Our teams started the beginning of the Design Challenge year with a commitment to jointly designing solutions that would benefit our students. Each #SeamlessTransfer Design Session has created a stronger sense of camaraderie among our institutional pairs moving toward this joint goal. After all, it is our mission, our passion, and why we are still doing this critical work. However, the success of our efforts, and consequently the success of our students, will not and cannot happen unless we are bringing people, including the students themselves to the table to talk about these issues and ideate around solutions that work for students. I am excited these campuses, thanks to the Michael & Susan Dell Foundation, have committed to this process and are taking the time to hear students and recognize the importance of their voice to breaking down these silos and removing barriers to success. They are being empowered by their schools to take the time to make transfer student success their priority, and to do it together, collectively in a safe space where we can have the tough conversations with other like-minded student-centered professionals. I implore other institutions to follow suit. There was an article in the Washington Post (Article) around how transfer students and their credit portability is getting more attention these days. I was not surprised that the article mentioned that schools are starting to pay more attention as the number of traditional-aged students is declining. But, whatever, I will take it- I will take the national spotlight and narrative to affix its glaze towards transfer, even if it is because of the reduction of “traditional” students and not because it is essential and overdue for the success of every student. Now is the time for us to get together and work on and across our campuses. It is time to be proactive to the needs of what is the majority of our student population. I am ready. The Seamless Transfer Design Teams are ready. Are you?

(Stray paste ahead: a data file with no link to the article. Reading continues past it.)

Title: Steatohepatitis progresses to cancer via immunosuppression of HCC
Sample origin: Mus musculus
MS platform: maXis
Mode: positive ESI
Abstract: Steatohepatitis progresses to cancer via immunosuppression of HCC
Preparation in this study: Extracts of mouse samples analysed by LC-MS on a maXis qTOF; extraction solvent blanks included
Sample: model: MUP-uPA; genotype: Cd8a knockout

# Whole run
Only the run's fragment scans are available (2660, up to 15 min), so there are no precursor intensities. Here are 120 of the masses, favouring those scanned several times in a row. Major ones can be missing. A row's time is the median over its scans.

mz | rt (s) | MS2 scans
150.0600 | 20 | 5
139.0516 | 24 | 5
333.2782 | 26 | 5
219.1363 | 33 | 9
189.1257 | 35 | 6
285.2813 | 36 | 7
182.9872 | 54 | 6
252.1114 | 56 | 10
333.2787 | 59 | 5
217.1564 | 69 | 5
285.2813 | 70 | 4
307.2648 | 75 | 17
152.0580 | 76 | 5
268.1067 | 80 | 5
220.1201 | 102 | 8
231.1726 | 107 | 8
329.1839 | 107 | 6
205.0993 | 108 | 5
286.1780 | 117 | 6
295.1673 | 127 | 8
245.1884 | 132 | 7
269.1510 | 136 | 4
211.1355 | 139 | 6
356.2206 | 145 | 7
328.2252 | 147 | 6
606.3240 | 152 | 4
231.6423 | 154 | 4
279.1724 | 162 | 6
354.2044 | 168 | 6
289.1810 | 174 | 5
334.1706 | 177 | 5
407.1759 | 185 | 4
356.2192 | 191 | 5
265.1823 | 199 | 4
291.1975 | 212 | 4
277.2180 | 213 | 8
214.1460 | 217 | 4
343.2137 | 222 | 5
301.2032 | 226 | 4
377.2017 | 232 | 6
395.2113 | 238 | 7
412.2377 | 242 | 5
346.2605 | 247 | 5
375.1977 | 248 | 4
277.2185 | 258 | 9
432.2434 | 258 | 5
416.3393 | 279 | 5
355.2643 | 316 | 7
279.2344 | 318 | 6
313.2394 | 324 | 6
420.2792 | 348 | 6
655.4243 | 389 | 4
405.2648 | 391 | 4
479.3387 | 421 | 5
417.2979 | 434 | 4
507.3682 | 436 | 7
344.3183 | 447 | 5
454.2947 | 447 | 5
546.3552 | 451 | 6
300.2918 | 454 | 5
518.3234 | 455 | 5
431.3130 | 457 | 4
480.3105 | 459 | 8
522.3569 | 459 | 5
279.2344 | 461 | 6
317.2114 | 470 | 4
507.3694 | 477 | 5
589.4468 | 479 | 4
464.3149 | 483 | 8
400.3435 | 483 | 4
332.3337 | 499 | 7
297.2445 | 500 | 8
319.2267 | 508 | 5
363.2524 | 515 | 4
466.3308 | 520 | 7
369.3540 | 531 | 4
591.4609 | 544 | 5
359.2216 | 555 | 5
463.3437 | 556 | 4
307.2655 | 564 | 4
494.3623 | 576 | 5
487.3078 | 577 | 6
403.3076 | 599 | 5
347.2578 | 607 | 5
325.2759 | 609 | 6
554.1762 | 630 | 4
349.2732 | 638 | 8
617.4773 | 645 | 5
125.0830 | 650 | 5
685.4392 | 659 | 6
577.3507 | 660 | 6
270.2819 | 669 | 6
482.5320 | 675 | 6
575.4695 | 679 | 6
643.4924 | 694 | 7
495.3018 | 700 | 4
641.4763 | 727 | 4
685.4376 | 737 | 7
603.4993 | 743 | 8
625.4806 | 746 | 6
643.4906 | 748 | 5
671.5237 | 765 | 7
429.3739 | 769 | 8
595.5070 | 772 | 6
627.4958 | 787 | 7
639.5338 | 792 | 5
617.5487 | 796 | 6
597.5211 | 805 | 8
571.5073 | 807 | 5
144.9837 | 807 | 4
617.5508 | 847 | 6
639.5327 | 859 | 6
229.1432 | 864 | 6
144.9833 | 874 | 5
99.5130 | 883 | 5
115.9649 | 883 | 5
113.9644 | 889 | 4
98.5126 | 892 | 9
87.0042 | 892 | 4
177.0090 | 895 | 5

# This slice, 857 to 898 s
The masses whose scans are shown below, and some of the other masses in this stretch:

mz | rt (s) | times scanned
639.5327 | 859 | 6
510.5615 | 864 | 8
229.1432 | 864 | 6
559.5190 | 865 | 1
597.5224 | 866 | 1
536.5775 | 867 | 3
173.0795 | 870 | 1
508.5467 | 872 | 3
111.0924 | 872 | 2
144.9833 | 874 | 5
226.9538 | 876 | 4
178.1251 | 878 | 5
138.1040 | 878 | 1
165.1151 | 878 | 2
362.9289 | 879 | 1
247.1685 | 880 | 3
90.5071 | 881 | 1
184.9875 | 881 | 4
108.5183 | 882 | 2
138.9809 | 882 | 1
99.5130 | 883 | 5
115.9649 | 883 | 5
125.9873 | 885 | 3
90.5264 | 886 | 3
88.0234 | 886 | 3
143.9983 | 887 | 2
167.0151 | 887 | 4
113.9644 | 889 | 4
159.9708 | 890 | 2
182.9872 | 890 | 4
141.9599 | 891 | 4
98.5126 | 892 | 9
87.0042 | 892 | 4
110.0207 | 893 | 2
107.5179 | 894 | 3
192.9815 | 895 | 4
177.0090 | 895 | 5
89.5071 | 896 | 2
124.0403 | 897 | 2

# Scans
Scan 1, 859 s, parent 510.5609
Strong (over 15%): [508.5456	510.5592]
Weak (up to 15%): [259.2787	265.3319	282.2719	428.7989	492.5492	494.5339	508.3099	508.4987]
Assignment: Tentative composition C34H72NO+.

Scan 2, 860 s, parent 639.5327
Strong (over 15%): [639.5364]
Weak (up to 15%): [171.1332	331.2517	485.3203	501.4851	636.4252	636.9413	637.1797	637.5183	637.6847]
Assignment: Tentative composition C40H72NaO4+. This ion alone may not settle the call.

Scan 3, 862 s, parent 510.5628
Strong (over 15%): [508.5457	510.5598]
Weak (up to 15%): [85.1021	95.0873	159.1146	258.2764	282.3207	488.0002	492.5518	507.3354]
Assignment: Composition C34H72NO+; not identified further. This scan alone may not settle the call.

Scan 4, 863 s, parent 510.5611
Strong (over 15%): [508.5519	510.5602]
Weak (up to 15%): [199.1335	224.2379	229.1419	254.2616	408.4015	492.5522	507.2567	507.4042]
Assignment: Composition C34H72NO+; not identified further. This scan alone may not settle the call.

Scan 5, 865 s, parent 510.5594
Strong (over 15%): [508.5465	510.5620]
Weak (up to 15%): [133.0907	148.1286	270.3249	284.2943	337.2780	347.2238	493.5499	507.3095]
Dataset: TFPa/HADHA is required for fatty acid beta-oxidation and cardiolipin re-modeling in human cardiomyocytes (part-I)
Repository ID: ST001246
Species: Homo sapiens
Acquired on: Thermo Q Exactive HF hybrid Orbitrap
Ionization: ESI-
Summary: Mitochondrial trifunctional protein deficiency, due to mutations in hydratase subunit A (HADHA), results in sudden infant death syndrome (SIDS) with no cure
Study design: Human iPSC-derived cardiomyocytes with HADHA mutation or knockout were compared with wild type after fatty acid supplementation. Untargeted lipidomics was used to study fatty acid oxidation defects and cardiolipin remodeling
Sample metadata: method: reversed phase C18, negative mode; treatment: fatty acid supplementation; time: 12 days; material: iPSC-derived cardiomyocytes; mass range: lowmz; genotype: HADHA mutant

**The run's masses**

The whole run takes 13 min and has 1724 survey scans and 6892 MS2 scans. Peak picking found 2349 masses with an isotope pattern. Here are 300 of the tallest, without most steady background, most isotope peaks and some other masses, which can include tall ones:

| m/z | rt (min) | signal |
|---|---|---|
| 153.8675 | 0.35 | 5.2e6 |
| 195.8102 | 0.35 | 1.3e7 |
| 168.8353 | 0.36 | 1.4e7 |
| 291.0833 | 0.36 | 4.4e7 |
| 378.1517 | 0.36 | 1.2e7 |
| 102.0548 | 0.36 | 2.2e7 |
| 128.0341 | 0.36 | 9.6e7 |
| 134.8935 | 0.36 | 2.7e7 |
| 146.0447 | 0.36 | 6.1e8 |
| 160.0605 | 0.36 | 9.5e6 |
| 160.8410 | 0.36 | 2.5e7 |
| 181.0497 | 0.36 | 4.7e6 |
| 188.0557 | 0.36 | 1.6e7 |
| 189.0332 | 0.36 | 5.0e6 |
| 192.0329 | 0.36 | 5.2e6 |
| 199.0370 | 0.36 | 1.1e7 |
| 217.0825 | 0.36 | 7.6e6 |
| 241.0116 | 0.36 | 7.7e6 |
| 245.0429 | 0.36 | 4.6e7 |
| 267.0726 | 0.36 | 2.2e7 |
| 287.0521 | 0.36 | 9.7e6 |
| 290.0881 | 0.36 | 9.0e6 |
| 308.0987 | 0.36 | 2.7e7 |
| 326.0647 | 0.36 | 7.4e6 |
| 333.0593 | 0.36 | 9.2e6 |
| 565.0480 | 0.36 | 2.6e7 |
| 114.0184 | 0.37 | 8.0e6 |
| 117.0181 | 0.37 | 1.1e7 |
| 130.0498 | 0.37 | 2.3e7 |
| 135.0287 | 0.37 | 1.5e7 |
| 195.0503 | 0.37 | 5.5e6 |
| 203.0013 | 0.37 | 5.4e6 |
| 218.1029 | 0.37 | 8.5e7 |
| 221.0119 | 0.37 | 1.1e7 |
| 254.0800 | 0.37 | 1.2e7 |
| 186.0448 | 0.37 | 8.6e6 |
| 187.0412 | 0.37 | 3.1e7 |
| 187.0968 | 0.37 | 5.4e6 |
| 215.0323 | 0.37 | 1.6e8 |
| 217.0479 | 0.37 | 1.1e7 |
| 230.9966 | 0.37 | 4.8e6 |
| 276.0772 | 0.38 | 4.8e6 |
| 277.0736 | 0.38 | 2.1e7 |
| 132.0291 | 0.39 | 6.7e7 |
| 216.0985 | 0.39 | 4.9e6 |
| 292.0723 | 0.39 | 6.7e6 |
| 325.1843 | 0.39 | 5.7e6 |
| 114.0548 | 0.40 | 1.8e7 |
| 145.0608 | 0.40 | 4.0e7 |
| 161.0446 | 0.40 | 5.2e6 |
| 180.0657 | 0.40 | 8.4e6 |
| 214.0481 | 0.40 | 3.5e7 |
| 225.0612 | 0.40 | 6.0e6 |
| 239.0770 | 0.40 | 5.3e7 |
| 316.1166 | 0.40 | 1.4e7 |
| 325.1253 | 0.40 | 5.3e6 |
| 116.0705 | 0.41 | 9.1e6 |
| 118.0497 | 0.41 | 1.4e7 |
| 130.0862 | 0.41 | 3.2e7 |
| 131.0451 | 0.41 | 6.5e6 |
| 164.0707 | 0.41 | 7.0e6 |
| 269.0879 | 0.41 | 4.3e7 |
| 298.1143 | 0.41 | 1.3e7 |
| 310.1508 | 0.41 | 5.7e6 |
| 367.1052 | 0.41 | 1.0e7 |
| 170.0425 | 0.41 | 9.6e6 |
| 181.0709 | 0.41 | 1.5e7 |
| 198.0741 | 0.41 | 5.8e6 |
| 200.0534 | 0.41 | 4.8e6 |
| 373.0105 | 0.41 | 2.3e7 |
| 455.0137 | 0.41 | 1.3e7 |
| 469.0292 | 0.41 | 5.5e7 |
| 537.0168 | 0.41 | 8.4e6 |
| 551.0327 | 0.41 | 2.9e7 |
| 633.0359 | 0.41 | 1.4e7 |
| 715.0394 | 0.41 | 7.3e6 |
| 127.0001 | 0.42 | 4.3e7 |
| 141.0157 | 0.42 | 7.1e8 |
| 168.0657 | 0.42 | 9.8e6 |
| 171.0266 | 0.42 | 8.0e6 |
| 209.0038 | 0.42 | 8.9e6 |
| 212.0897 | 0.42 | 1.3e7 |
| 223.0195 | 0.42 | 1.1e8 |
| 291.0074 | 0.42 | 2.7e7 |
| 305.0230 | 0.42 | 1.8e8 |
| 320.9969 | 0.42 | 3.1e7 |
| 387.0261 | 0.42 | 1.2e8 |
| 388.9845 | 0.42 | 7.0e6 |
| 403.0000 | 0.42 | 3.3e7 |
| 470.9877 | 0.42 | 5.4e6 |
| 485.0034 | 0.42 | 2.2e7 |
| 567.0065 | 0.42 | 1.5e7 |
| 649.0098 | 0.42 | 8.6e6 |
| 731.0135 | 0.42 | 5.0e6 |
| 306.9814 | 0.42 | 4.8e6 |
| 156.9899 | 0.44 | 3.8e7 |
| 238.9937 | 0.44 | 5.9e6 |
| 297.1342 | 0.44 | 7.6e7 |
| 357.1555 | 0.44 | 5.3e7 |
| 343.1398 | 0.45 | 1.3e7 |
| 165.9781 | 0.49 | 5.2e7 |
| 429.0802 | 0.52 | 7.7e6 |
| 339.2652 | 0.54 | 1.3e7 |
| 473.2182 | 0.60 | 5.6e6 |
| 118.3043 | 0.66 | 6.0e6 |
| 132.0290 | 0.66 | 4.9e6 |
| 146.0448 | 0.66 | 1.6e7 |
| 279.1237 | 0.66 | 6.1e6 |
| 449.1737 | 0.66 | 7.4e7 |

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As a coach for the Seamless Transfer Pathways Design Challenge, Leslie oversees the cohort’s design work and helps teams coordinate research, design strategies, and activities as well as facilitate in-person design sessions. Leslie began her higher education career working as an admission counselor at a small four-year private liberal arts university. In this role, she saw an immediate need to build better pathways for transfer students transitioning from the two-year to the four-year institution.
Leslie transitioned to the world of academic advising at Southern Illinois University Edwardsville, where she helped create academic maps and curricular plans for students, focusing on how to increase communication between faculty at the two and four-year institutions to ease the overall transfer experience. She expanded this work while serving as the Transfer Coordinator at SIUE. In this role, she worked with community colleges to create seamless 2+2 and dual admission programs, which included placing and integrating fulltime SIUE advisors on the community college campus. She also worked directly on the Department of Labor’s Trade Adjustment Assistance Community College and Career Training (TAACCCT) grant. Her work on this grant included bridging the gap between technical associate degrees and the paths to baccalaureate degree attainment.
Leslie has a Master’s degree in Educational Studies and is working on her doctorate in Higher Education Leadership focusing her research on student perception to reverse transfer initiatives, specifically transfer students who left the four-year institution before earning a degree.